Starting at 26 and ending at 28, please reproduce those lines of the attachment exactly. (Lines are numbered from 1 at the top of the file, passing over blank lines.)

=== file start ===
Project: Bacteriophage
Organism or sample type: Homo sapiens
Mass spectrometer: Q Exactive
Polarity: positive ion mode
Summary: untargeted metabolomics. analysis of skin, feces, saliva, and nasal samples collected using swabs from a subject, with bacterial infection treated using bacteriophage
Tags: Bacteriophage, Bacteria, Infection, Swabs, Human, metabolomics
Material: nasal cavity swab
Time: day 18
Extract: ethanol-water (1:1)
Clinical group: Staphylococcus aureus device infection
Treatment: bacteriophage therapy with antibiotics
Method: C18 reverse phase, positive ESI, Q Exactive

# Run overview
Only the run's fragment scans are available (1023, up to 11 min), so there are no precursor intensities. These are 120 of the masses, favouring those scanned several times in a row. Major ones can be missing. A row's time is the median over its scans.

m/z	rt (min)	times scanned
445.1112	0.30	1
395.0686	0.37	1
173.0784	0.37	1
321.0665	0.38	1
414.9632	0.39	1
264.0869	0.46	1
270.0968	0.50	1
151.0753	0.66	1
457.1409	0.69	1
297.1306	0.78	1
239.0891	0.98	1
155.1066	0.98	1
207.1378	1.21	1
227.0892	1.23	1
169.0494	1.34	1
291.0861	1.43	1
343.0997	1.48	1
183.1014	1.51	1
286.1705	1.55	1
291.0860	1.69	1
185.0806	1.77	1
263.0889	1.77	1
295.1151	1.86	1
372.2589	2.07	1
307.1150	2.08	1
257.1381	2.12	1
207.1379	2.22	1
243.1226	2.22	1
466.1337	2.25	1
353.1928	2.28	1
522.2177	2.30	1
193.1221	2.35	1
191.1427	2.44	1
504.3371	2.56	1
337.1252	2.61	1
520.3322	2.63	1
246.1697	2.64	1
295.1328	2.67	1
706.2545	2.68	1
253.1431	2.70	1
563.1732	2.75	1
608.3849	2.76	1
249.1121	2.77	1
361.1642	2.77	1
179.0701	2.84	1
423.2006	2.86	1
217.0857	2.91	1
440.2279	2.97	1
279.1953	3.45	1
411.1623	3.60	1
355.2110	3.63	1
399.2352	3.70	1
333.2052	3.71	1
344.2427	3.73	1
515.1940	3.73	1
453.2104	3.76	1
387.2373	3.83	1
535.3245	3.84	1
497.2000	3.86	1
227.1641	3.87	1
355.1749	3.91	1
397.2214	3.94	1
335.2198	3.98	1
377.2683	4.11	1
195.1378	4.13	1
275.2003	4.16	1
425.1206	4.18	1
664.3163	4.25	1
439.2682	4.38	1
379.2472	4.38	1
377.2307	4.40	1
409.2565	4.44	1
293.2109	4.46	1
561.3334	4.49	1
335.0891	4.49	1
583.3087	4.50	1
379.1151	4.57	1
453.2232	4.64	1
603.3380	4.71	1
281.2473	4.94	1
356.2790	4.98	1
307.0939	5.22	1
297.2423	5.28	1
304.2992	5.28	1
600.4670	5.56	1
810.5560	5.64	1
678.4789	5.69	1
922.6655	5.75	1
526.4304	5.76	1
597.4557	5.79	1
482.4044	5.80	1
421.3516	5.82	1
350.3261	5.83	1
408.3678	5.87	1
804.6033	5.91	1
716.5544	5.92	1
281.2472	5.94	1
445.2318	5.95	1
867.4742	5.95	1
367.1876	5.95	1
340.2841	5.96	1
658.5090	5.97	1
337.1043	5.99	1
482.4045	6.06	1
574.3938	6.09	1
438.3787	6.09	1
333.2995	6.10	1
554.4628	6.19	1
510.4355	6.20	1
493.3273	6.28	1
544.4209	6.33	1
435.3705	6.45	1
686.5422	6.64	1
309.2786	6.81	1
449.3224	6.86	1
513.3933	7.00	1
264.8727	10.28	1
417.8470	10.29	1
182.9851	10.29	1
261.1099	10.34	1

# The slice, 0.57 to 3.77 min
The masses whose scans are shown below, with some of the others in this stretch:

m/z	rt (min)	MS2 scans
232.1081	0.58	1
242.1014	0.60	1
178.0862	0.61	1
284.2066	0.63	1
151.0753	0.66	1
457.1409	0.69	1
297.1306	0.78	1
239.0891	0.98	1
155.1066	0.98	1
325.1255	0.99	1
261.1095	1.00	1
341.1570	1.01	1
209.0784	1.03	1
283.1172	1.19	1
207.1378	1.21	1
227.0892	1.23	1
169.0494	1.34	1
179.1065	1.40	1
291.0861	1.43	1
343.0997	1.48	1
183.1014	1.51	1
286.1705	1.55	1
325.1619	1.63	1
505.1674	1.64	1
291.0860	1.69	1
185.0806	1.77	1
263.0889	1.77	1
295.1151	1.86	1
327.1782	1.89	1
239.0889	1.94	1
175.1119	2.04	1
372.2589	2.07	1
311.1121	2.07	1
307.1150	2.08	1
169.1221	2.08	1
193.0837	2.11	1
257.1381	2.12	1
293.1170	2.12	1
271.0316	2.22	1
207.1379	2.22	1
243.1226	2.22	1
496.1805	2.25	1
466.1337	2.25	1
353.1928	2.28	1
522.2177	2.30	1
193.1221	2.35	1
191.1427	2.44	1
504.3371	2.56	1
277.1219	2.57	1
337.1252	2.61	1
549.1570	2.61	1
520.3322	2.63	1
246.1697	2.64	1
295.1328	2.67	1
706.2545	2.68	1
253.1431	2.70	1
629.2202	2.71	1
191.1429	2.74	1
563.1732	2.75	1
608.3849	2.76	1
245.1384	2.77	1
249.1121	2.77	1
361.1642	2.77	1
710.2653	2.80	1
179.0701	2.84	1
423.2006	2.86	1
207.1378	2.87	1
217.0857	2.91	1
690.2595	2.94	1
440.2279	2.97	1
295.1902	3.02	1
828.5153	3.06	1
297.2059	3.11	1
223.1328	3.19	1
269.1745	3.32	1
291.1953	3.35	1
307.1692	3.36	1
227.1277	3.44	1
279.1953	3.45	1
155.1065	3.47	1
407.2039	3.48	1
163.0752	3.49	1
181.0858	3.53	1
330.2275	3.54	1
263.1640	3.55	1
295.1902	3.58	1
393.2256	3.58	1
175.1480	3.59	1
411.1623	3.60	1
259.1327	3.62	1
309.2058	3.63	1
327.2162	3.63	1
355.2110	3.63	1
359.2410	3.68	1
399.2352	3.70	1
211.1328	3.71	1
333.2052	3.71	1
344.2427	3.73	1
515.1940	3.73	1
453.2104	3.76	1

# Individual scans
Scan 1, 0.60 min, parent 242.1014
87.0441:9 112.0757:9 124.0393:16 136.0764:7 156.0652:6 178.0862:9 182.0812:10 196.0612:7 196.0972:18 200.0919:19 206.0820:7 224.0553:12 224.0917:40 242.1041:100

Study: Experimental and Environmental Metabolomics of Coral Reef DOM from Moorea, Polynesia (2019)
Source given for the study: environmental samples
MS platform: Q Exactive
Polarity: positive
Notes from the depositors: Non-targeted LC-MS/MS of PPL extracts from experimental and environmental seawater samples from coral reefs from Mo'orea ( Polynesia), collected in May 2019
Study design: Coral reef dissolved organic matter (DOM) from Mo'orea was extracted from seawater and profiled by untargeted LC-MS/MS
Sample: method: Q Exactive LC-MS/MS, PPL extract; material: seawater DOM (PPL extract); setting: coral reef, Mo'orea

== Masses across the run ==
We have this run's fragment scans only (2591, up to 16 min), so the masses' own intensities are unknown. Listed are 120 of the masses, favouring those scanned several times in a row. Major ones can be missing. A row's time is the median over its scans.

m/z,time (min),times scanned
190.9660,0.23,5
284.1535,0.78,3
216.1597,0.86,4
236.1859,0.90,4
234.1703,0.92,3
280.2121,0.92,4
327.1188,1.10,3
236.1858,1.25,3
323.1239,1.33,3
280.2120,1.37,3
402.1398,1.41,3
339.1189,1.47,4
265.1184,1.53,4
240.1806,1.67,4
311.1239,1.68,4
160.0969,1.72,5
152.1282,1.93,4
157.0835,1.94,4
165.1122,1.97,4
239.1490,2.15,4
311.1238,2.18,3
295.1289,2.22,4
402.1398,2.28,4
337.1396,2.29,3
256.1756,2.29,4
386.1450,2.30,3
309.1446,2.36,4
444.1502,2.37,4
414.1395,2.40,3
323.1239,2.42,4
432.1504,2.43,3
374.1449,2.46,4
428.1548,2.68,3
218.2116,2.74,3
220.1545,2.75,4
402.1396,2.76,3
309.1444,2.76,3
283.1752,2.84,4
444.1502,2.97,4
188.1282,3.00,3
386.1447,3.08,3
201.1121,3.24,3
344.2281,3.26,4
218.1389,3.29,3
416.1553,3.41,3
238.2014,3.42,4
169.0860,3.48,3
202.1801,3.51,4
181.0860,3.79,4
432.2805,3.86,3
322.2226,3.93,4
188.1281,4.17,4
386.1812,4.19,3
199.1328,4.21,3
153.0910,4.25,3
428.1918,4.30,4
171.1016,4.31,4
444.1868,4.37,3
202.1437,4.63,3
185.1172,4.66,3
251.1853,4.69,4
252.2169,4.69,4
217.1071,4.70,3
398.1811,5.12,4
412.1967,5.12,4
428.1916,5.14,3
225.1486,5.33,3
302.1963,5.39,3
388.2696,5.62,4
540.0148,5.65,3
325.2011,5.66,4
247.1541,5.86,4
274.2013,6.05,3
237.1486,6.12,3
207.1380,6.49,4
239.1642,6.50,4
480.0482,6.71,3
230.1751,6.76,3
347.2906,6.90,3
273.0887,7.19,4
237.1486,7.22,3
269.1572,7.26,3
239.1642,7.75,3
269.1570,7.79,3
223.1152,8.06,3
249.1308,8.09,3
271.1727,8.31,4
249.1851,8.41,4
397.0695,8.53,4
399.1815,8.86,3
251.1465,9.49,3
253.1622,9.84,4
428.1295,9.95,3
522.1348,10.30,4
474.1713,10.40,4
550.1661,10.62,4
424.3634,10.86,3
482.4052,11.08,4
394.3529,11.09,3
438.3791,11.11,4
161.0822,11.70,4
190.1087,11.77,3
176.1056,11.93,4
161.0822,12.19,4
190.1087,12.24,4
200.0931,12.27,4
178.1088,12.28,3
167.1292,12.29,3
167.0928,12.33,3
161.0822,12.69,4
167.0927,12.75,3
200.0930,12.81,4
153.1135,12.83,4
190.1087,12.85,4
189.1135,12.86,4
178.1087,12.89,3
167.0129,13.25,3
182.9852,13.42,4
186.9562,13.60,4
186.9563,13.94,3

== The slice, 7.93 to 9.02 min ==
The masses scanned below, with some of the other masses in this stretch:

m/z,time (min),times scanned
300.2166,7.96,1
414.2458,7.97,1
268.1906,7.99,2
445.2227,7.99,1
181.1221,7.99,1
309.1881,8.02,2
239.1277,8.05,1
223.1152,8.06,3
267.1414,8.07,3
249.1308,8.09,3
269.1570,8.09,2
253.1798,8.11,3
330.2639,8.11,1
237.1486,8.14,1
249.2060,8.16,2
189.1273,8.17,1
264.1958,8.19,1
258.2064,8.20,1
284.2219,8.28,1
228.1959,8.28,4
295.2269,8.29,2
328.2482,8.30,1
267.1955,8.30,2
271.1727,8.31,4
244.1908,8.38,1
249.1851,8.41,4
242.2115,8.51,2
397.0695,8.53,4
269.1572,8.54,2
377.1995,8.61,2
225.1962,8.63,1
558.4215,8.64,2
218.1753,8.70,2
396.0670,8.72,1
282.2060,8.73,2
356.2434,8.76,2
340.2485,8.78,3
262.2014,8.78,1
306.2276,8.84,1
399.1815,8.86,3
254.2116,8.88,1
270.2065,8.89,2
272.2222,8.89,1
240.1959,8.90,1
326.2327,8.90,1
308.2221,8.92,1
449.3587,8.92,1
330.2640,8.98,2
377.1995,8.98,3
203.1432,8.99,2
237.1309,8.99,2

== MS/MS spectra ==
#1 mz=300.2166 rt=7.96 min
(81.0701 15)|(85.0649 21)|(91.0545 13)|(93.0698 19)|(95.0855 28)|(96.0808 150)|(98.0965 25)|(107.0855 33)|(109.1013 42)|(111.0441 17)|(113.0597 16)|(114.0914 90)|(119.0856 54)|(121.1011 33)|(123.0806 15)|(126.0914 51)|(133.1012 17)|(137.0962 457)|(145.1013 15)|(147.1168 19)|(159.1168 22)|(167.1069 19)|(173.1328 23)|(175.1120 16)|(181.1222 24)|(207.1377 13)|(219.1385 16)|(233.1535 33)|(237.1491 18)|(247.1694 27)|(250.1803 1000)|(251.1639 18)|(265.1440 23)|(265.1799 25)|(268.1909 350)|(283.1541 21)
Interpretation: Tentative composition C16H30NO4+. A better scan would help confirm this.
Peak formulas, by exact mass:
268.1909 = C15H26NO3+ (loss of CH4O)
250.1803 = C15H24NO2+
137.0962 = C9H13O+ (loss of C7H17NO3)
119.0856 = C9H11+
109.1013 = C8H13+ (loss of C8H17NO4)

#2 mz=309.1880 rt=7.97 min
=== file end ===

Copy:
239.0891	0.98	1
155.1066	0.98	1
207.1378	1.21	1